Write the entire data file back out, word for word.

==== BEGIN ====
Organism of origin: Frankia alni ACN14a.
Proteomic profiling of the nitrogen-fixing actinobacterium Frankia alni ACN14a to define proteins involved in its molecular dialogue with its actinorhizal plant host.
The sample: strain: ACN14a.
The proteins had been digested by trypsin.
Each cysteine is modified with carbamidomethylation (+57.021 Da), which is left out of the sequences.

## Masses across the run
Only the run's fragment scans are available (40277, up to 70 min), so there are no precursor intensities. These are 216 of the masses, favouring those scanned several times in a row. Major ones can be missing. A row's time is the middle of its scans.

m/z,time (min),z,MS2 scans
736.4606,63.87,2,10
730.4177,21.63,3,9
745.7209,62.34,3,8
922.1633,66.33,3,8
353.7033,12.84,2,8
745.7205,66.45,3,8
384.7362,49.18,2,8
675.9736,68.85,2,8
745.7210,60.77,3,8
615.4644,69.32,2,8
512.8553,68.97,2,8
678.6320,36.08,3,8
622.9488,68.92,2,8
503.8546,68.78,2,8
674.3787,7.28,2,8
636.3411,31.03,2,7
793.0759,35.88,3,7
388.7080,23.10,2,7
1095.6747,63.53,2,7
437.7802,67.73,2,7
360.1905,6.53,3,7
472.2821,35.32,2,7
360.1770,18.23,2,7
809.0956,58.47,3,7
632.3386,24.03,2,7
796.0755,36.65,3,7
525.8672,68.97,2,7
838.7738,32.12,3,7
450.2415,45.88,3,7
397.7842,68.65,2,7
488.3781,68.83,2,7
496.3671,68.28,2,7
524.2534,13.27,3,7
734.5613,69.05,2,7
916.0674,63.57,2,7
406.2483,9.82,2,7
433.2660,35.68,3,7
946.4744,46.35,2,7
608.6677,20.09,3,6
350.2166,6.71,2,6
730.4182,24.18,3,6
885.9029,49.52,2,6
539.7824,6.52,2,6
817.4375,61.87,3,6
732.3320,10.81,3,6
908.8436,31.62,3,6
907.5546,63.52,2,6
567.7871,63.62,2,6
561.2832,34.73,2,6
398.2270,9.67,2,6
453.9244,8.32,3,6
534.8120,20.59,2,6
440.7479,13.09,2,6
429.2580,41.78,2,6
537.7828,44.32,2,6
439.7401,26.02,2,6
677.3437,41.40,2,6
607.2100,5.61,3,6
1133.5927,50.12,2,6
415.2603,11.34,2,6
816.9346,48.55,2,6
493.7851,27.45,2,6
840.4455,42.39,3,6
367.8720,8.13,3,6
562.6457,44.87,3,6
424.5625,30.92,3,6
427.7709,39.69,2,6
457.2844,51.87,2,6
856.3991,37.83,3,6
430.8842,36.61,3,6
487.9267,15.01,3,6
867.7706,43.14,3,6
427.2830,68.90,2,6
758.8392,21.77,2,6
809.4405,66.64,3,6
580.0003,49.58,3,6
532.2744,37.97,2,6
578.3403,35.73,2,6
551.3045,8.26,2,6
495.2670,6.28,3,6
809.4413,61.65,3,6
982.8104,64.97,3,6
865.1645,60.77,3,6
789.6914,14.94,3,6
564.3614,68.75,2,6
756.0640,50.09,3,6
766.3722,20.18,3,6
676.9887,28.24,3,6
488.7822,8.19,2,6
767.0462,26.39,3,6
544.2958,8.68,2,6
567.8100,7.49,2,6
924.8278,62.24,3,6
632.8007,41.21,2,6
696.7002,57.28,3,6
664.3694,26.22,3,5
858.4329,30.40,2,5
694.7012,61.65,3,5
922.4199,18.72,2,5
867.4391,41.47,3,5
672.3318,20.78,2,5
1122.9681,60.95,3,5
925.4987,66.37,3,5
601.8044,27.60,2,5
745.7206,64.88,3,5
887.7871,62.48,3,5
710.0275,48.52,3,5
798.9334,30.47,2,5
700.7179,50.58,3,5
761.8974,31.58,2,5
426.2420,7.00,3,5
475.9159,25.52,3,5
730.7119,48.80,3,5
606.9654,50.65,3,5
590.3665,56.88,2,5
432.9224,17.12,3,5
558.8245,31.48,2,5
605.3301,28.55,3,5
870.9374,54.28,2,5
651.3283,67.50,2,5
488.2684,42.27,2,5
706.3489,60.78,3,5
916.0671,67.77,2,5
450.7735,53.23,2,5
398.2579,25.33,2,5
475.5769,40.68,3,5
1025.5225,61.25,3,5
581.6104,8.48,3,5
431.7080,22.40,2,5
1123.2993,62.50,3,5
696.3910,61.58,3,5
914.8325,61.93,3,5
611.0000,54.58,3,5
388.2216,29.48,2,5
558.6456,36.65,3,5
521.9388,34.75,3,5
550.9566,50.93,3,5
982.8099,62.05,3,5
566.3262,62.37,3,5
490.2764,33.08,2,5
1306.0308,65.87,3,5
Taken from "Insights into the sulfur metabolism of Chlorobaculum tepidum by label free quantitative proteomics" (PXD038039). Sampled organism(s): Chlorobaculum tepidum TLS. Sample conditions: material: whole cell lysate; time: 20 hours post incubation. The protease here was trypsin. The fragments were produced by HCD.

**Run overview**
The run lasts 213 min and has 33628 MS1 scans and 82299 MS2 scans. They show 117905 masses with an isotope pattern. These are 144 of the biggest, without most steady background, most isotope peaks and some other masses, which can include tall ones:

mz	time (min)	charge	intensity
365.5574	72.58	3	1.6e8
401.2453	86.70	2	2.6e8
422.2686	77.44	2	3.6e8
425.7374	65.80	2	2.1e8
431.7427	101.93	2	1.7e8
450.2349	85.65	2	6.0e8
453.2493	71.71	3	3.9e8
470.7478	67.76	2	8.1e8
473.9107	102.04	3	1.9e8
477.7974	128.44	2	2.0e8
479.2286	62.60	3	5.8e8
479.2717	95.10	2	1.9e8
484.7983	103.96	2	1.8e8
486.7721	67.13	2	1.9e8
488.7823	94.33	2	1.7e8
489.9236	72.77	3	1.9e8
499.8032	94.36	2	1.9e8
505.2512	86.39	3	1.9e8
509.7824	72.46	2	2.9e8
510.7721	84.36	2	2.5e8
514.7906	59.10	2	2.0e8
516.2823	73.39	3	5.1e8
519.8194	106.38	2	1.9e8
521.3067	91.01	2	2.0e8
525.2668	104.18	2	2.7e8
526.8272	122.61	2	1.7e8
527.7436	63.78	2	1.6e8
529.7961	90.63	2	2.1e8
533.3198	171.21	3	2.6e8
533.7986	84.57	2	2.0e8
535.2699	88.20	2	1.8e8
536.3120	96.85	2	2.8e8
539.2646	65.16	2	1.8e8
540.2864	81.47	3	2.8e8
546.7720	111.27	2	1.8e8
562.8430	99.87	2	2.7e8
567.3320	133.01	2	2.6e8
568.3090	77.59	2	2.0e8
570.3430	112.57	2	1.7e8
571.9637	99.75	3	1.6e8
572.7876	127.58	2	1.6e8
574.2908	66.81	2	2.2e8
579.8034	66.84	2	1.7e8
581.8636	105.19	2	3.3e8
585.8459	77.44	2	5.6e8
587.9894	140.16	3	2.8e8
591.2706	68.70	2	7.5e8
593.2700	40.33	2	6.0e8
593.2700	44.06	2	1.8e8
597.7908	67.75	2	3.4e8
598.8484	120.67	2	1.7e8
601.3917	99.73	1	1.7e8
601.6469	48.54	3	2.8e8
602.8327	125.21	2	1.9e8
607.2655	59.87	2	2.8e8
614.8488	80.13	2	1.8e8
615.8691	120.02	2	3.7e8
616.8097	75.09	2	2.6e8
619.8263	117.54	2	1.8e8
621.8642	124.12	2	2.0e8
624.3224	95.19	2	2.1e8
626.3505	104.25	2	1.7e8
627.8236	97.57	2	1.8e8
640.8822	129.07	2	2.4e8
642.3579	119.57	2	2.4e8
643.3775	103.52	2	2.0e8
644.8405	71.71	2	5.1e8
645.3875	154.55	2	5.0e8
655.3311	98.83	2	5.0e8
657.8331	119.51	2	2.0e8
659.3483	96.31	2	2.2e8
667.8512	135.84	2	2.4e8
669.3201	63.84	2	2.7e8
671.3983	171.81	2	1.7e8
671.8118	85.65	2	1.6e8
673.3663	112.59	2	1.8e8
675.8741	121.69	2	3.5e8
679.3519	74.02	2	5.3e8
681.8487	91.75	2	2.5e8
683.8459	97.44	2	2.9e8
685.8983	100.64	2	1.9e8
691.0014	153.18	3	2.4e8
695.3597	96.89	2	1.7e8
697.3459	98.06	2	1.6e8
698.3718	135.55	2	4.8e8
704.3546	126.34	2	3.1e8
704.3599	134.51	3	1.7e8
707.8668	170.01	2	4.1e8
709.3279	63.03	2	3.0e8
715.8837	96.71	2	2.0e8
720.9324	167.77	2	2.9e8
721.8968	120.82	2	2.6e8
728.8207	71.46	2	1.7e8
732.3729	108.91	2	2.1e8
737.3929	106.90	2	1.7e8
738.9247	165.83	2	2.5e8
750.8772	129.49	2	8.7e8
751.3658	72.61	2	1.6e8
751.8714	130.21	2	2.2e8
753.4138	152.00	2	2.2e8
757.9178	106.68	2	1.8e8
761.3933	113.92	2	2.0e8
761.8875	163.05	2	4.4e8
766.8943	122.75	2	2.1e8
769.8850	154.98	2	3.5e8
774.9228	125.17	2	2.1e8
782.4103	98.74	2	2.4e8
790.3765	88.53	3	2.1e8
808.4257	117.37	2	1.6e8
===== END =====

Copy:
Organism of origin: Frankia alni ACN14a.
Proteomic profiling of the nitrogen-fixing actinobacterium Frankia alni ACN14a to define proteins involved in its molecular dialogue with its actinorhizal plant host.
The sample: strain: ACN14a.
The proteins had been digested by trypsin.
Each cysteine is modified with carbamidomethylation (+57.021 Da), which is left out of the sequences.

## Masses across the run
Only the run's fragment scans are available (40277, up to 70 min), so there are no precursor intensities. These are 216 of the masses, favouring those scanned several times in a row. Major ones can be missing. A row's time is the middle of its scans.

m/z,time (min),z,MS2 scans
736.4606,63.87,2,10
730.4177,21.63,3,9
745.7209,62.34,3,8
922.1633,66.33,3,8
353.7033,12.84,2,8
745.7205,66.45,3,8
384.7362,49.18,2,8
675.9736,68.85,2,8
745.7210,60.77,3,8
615.4644,69.32,2,8
512.8553,68.97,2,8
678.6320,36.08,3,8
622.9488,68.92,2,8
503.8546,68.78,2,8
674.3787,7.28,2,8
636.3411,31.03,2,7
793.0759,35.88,3,7
388.7080,23.10,2,7
1095.6747,63.53,2,7
437.7802,67.73,2,7
360.1905,6.53,3,7
472.2821,35.32,2,7
360.1770,18.23,2,7
809.0956,58.47,3,7
632.3386,24.03,2,7
796.0755,36.65,3,7
525.8672,68.97,2,7
838.7738,32.12,3,7
450.2415,45.88,3,7
397.7842,68.65,2,7
488.3781,68.83,2,7
496.3671,68.28,2,7
524.2534,13.27,3,7
734.5613,69.05,2,7
916.0674,63.57,2,7
406.2483,9.82,2,7
433.2660,35.68,3,7
946.4744,46.35,2,7
608.6677,20.09,3,6
350.2166,6.71,2,6
730.4182,24.18,3,6
885.9029,49.52,2,6
539.7824,6.52,2,6
817.4375,61.87,3,6
732.3320,10.81,3,6
908.8436,31.62,3,6
907.5546,63.52,2,6
567.7871,63.62,2,6
561.2832,34.73,2,6
398.2270,9.67,2,6
453.9244,8.32,3,6
534.8120,20.59,2,6
440.7479,13.09,2,6
429.2580,41.78,2,6
537.7828,44.32,2,6
439.7401,26.02,2,6
677.3437,41.40,2,6
607.2100,5.61,3,6
1133.5927,50.12,2,6
415.2603,11.34,2,6
816.9346,48.55,2,6
493.7851,27.45,2,6
840.4455,42.39,3,6
367.8720,8.13,3,6
562.6457,44.87,3,6
424.5625,30.92,3,6
427.7709,39.69,2,6
457.2844,51.87,2,6
856.3991,37.83,3,6
430.8842,36.61,3,6
487.9267,15.01,3,6
867.7706,43.14,3,6
427.2830,68.90,2,6
758.8392,21.77,2,6
809.4405,66.64,3,6
580.0003,49.58,3,6
532.2744,37.97,2,6
578.3403,35.73,2,6
551.3045,8.26,2,6
495.2670,6.28,3,6
809.4413,61.65,3,6
982.8104,64.97,3,6
865.1645,60.77,3,6
789.6914,14.94,3,6
564.3614,68.75,2,6
756.0640,50.09,3,6
766.3722,20.18,3,6
676.9887,28.24,3,6
488.7822,8.19,2,6
767.0462,26.39,3,6
544.2958,8.68,2,6
567.8100,7.49,2,6
924.8278,62.24,3,6
632.8007,41.21,2,6
696.7002,57.28,3,6
664.3694,26.22,3,5
858.4329,30.40,2,5
694.7012,61.65,3,5
922.4199,18.72,2,5
867.4391,41.47,3,5
672.3318,20.78,2,5
1122.9681,60.95,3,5
925.4987,66.37,3,5
601.8044,27.60,2,5
745.7206,64.88,3,5
887.7871,62.48,3,5
710.0275,48.52,3,5
798.9334,30.47,2,5
700.7179,50.58,3,5
761.8974,31.58,2,5
426.2420,7.00,3,5
475.9159,25.52,3,5
730.7119,48.80,3,5
606.9654,50.65,3,5
590.3665,56.88,2,5
432.9224,17.12,3,5
558.8245,31.48,2,5
605.3301,28.55,3,5
870.9374,54.28,2,5
651.3283,67.50,2,5
488.2684,42.27,2,5
706.3489,60.78,3,5
916.0671,67.77,2,5
450.7735,53.23,2,5
398.2579,25.33,2,5
475.5769,40.68,3,5
1025.5225,61.25,3,5
581.6104,8.48,3,5
431.7080,22.40,2,5
1123.2993,62.50,3,5
696.3910,61.58,3,5
914.8325,61.93,3,5
611.0000,54.58,3,5
388.2216,29.48,2,5
558.6456,36.65,3,5
521.9388,34.75,3,5
550.9566,50.93,3,5
982.8099,62.05,3,5
566.3262,62.37,3,5
490.2764,33.08,2,5
1306.0308,65.87,3,5
Taken from "Insights into the sulfur metabolism of Chlorobaculum tepidum by label free quantitative proteomics" (PXD038039). Sampled organism(s): Chlorobaculum tepidum TLS. Sample conditions: material: whole cell lysate; time: 20 hours post incubation. The protease here was trypsin. The fragments were produced by HCD.

**Run overview**
The run lasts 213 min and has 33628 MS1 scans and 82299 MS2 scans. They show 117905 masses with an isotope pattern. These are 144 of the biggest, without most steady background, most isotope peaks and some other masses, which can include tall ones:

mz	time (min)	charge	intensity
365.5574	72.58	3	1.6e8
401.2453	86.70	2	2.6e8
422.2686	77.44	2	3.6e8
425.7374	65.80	2	2.1e8
431.7427	101.93	2	1.7e8
450.2349	85.65	2	6.0e8
453.2493	71.71	3	3.9e8
470.7478	67.76	2	8.1e8
473.9107	102.04	3	1.9e8
477.7974	128.44	2	2.0e8
479.2286	62.60	3	5.8e8
479.2717	95.10	2	1.9e8
484.7983	103.96	2	1.8e8
486.7721	67.13	2	1.9e8
488.7823	94.33	2	1.7e8
489.9236	72.77	3	1.9e8
499.8032	94.36	2	1.9e8
505.2512	86.39	3	1.9e8
509.7824	72.46	2	2.9e8
510.7721	84.36	2	2.5e8
514.7906	59.10	2	2.0e8
516.2823	73.39	3	5.1e8
519.8194	106.38	2	1.9e8
521.3067	91.01	2	2.0e8
525.2668	104.18	2	2.7e8
526.8272	122.61	2	1.7e8
527.7436	63.78	2	1.6e8
529.7961	90.63	2	2.1e8
533.3198	171.21	3	2.6e8
533.7986	84.57	2	2.0e8
535.2699	88.20	2	1.8e8
536.3120	96.85	2	2.8e8
539.2646	65.16	2	1.8e8
540.2864	81.47	3	2.8e8
546.7720	111.27	2	1.8e8
562.8430	99.87	2	2.7e8
567.3320	133.01	2	2.6e8
568.3090	77.59	2	2.0e8
570.3430	112.57	2	1.7e8
571.9637	99.75	3	1.6e8
572.7876	127.58	2	1.6e8
574.2908	66.81	2	2.2e8
579.8034	66.84	2	1.7e8
581.8636	105.19	2	3.3e8
585.8459	77.44	2	5.6e8
587.9894	140.16	3	2.8e8
591.2706	68.70	2	7.5e8
593.2700	40.33	2	6.0e8
593.2700	44.06	2	1.8e8
597.7908	67.75	2	3.4e8
598.8484	120.67	2	1.7e8
601.3917	99.73	1	1.7e8
601.6469	48.54	3	2.8e8
602.8327	125.21	2	1.9e8
607.2655	59.87	2	2.8e8
614.8488	80.13	2	1.8e8
615.8691	120.02	2	3.7e8
616.8097	75.09	2	2.6e8
619.8263	117.54	2	1.8e8
621.8642	124.12	2	2.0e8
624.3224	95.19	2	2.1e8
626.3505	104.25	2	1.7e8
627.8236	97.57	2	1.8e8
640.8822	129.07	2	2.4e8
642.3579	119.57	2	2.4e8
643.3775	103.52	2	2.0e8
644.8405	71.71	2	5.1e8
645.3875	154.55	2	5.0e8
655.3311	98.83	2	5.0e8
657.8331	119.51	2	2.0e8
659.3483	96.31	2	2.2e8
667.8512	135.84	2	2.4e8
669.3201	63.84	2	2.7e8
671.3983	171.81	2	1.7e8
671.8118	85.65	2	1.6e8
673.3663	112.59	2	1.8e8
675.8741	121.69	2	3.5e8
679.3519	74.02	2	5.3e8
681.8487	91.75	2	2.5e8
683.8459	97.44	2	2.9e8
685.8983	100.64	2	1.9e8
691.0014	153.18	3	2.4e8
695.3597	96.89	2	1.7e8
697.3459	98.06	2	1.6e8
698.3718	135.55	2	4.8e8
704.3546	126.34	2	3.1e8
704.3599	134.51	3	1.7e8
707.8668	170.01	2	4.1e8
709.3279	63.03	2	3.0e8
715.8837	96.71	2	2.0e8
720.9324	167.77	2	2.9e8
721.8968	120.82	2	2.6e8
728.8207	71.46	2	1.7e8
732.3729	108.91	2	2.1e8
737.3929	106.90	2	1.7e8
738.9247	165.83	2	2.5e8
750.8772	129.49	2	8.7e8
751.3658	72.61	2	1.6e8
751.8714	130.21	2	2.2e8
753.4138	152.00	2	2.2e8
757.9178	106.68	2	1.8e8
761.3933	113.92	2	2.0e8
761.8875	163.05	2	4.4e8
766.8943	122.75	2	2.1e8
769.8850	154.98	2	3.5e8
774.9228	125.17	2	2.1e8
782.4103	98.74	2	2.4e8
790.3765	88.53	3	2.1e8
808.4257	117.37	2	1.6e8